Monday, November 14, 2011

Herman Cain & Ron Paul on torture

I don't feel I have either the time or the inclination to keep watching the seemingly endless series of televised "debates" between the Republican presidential candidates, so I rely on news reports and on trustworthy analysts like Fred Kaplan ("If you like watching something scary, you would have liked Saturday's Republican presidential debate about foreign policy.") and Jonathan Turley. And even if I were watching them, I wouldn't feel moved to try to comment on them in detail. But one set of exchanges from the latest Republican debate does seem worth highlighting.

The candidates were asked whether the US should resume the Bush/Cheney policy of torturing suspected terrorists. Almost all of them said yes with alacrity, but a few of the answers were more bizarre and convoluted than the others.

Herman Cain is opposed to torture, period ... except that he isn't, exactly:
Herman Cain: I believe that following the procedures that have been established by our military, I do not agree with torture, period. However, I will trust the judgment of our military leaders to determine what is torture and what is not torture. That is the critical consideration.

Moderator: Mr. Cain, of course you’re familiar with the long-running debate we’ve had about whether waterboarding constitutes torture [....] In the last campaign, Republican nominee John McCain and Barack Obama agreed that it was torture and should not be allowed legally and that the Army Field Manual should be the methodology used to interrogate enemy combatants. Do you agree with that or do you disagree, sir?

Herman Cain: I agree that it was an enhanced interrogation technique.

Moderator: And then you would support it at present. You would return to that policy.

Herman Cain: Yes, I would return to that policy. I don’t see it as torture. I see it as an enhanced interrogation technique.
Then there's Ron Paul. I happen to consider consider Ron Paul a dangerous crackpot and a poisonously reactionary political troglodyte. I don't share the view, unfortunately too widespread, that he should be treated with sympathetic indulgence merely because his chances of actually becoming President are negligible. However, one should give credit where credit is due. His answer to that question about torture was on-target and commendably straightforward:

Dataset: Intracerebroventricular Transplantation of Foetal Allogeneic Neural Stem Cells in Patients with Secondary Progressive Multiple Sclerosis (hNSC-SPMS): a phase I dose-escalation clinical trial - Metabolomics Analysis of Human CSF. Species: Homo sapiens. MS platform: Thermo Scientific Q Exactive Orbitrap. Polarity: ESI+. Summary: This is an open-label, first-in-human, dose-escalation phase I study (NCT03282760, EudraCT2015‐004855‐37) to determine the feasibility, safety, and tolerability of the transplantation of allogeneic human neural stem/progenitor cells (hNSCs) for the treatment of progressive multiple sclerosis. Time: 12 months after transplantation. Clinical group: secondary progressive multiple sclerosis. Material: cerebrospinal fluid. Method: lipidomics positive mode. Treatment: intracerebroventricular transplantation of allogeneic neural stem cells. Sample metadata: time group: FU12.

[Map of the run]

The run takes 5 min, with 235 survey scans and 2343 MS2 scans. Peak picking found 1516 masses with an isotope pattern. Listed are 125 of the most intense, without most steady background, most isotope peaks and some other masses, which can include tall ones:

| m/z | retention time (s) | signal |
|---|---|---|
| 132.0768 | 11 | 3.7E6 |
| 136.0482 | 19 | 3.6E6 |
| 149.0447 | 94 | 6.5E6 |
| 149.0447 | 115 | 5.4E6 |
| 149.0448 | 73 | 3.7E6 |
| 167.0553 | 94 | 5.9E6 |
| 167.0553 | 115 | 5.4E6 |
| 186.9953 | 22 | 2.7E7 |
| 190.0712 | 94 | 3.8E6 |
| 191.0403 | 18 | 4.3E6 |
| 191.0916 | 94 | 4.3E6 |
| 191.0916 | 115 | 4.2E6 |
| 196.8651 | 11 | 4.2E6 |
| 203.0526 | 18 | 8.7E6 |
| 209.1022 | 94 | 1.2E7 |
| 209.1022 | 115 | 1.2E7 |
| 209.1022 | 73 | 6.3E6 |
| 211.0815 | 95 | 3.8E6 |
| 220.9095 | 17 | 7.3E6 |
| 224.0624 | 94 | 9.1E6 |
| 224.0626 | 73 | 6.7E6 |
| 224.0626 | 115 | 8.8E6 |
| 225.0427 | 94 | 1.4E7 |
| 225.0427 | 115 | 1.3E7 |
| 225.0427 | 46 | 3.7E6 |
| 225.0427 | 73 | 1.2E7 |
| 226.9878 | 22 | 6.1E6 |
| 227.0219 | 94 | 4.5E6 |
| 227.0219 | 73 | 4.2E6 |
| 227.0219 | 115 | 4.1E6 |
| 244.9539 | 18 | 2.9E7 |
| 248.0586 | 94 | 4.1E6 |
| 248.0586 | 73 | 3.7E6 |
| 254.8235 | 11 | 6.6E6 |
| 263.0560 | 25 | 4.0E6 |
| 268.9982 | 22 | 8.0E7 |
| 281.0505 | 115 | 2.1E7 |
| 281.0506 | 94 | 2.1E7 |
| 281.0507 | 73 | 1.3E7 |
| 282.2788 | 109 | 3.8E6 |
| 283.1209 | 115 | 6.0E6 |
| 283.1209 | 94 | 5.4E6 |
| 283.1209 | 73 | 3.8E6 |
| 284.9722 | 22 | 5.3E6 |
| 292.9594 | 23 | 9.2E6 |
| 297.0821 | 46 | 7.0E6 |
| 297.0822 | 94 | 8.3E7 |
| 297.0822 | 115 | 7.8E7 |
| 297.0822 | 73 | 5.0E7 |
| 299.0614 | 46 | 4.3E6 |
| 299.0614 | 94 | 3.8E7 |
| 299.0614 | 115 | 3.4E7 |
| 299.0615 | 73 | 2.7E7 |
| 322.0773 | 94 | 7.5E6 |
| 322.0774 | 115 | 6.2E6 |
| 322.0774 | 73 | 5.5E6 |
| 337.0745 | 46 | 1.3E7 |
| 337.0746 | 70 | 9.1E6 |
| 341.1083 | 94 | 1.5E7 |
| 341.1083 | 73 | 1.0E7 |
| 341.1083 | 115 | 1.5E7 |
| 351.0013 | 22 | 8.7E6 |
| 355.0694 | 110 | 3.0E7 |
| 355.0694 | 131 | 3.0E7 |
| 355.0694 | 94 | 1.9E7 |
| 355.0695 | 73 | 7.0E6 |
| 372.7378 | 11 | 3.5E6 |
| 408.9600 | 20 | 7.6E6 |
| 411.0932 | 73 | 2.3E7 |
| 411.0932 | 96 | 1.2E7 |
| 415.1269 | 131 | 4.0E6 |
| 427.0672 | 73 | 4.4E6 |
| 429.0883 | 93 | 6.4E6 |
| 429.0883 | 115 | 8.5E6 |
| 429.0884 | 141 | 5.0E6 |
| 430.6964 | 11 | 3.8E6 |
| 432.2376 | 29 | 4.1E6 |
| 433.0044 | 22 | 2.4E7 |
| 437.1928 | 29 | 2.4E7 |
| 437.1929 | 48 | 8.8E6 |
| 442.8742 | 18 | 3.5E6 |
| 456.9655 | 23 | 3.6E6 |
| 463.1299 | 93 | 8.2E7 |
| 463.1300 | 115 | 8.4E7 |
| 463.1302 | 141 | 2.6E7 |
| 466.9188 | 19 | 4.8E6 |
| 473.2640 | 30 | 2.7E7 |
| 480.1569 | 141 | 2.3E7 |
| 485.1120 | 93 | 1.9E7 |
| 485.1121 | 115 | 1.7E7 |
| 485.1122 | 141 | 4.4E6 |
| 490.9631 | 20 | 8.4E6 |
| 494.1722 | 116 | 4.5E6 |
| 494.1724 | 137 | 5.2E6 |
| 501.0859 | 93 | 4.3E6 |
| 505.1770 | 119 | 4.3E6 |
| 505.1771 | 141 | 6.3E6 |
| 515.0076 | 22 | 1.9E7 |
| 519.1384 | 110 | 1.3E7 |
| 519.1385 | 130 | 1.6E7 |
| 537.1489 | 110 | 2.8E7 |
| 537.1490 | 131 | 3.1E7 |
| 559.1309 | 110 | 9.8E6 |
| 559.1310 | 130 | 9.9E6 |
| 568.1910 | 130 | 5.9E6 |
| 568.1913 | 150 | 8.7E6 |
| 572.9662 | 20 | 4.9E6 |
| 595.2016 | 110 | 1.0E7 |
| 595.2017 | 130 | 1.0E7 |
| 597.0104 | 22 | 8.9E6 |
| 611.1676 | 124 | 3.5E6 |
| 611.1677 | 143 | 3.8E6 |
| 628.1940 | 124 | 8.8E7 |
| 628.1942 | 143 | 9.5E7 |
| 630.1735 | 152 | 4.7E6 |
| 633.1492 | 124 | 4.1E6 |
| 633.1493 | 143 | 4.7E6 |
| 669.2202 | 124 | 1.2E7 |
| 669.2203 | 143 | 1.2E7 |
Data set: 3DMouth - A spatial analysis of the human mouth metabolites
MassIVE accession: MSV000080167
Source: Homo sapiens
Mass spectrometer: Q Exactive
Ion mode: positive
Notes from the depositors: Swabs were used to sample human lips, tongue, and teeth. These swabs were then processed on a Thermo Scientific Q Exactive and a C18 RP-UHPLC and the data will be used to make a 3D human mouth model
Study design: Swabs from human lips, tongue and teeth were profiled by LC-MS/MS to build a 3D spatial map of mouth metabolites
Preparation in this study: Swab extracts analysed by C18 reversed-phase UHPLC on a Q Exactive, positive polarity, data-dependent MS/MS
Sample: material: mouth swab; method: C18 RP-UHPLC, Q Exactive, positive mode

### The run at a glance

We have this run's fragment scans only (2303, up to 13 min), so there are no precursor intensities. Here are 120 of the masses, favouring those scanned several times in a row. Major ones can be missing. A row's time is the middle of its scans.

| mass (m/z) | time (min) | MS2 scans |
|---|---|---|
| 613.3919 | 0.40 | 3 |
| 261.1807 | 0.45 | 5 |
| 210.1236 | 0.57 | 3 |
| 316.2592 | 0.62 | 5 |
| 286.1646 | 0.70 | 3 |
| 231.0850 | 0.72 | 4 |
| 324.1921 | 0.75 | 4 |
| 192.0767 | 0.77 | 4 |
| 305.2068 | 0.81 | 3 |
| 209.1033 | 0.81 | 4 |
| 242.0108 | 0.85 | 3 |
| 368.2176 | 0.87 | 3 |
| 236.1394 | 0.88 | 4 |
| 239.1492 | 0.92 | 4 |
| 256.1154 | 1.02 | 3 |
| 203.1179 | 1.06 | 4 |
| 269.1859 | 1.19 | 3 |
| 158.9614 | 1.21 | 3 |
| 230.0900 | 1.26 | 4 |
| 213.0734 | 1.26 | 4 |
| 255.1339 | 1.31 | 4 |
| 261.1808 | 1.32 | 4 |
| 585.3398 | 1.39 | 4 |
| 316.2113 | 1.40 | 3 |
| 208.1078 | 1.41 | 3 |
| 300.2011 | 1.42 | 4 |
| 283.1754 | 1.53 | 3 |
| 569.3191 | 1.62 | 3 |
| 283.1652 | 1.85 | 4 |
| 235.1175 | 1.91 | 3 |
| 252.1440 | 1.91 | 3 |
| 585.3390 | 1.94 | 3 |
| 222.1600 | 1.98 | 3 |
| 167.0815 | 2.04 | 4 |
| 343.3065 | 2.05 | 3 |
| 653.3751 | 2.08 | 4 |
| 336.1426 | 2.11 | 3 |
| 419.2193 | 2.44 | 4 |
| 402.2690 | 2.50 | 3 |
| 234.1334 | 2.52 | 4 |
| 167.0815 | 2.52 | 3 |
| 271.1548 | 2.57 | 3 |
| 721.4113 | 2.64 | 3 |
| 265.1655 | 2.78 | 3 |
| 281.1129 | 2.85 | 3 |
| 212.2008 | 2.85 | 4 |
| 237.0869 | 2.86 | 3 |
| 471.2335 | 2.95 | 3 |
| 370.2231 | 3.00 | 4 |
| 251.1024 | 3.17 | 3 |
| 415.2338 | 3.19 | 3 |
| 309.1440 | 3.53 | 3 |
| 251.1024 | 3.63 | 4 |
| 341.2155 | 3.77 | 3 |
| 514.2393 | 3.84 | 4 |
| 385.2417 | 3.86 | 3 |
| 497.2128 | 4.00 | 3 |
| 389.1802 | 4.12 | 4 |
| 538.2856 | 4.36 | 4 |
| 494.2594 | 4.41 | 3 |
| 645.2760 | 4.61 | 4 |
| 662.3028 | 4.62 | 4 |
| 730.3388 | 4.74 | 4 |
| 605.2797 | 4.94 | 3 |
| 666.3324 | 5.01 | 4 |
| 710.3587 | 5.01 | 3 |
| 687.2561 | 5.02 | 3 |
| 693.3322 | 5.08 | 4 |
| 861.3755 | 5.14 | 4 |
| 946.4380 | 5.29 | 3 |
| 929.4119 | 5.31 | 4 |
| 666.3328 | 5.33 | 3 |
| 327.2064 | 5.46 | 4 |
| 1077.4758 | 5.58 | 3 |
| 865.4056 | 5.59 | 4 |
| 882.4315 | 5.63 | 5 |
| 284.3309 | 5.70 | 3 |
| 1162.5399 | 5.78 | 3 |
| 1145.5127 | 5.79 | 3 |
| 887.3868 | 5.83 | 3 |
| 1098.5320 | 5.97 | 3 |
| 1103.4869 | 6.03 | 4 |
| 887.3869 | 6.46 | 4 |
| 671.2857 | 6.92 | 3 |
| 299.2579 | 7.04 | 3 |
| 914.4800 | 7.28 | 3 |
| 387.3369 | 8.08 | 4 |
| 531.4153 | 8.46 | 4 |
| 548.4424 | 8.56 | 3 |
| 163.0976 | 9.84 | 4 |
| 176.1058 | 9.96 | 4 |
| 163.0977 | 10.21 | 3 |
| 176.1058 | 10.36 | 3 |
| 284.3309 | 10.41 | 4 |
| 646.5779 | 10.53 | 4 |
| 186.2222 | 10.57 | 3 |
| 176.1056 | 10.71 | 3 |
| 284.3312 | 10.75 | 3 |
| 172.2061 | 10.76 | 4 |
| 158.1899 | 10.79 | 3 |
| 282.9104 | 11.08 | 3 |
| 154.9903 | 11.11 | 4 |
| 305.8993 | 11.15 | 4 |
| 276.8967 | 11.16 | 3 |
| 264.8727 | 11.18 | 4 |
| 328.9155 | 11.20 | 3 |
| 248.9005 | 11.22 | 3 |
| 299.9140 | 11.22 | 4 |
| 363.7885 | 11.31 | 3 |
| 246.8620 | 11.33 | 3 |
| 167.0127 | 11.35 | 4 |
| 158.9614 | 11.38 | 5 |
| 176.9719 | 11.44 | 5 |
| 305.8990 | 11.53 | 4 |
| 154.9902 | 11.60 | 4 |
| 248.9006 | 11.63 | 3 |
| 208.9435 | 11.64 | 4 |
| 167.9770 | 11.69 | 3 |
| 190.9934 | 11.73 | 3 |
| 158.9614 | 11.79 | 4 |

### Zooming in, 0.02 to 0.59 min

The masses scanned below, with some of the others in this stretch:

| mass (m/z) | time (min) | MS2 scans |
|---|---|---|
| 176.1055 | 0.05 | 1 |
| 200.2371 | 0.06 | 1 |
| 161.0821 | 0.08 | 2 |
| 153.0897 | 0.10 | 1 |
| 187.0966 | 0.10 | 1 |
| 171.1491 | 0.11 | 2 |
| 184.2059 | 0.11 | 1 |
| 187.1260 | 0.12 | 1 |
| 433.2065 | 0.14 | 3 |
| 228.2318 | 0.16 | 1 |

Ron Paul: Well, waterboarding is torture. And– and many other– it’s ill– it’s illegal under international law and under our law. It’s also immoral. The– and it’s also very impractical. There’s no evidence that you really get reliable evidence. Why would you accept the position of torturing 100 people because you know one person might have information? And that’s what you do when you accept the principle of a– of– of– of torture. I think it’s– I think it’s uncivilized and prac– and has no practical advantages and is really un-American to accept on principle that we will torture people that we capture.”
Fred Kaplan sums it up:
Only Paul and Huntsman spoke up for the Geneva Conventions and the U.S. Army Field Manual on interrogation. Huntsman noted with a grave expression: “This country has values. I’ve lived overseas four times.… We diminish our standing in the world when we engage in torture. Waterboarding is torture.”

Gingrich wasn’t asked the torture question, but he did say that the nation needs to throw out all the CIA reforms that the Church Committee passed in the 1970s.

Romney wasn’t asked the question (too bad) [....]
By the way, Fred Kaplan's roundup of this debate is worth reading in full. And it's hard to disagree with his overall impression:
God help us if any of these jokers makes it into the White House.
=> And speaking of giving credit where credit is due, here are two examples of John McCain talking about torture and US policy, earlier this year ...

... and as part of a wider conversation in in 2009 ...

One can agree or disagree with McCain on various other issues that come up in these two discussions. But not, in my opinion, on these central points: "Waterboarding is torture". And a policy of torturing prisoners violates the Geneva Convention, US law, elementary decency, America's highest values and traditions, and our genuine national interests.

—Jeff Weintraub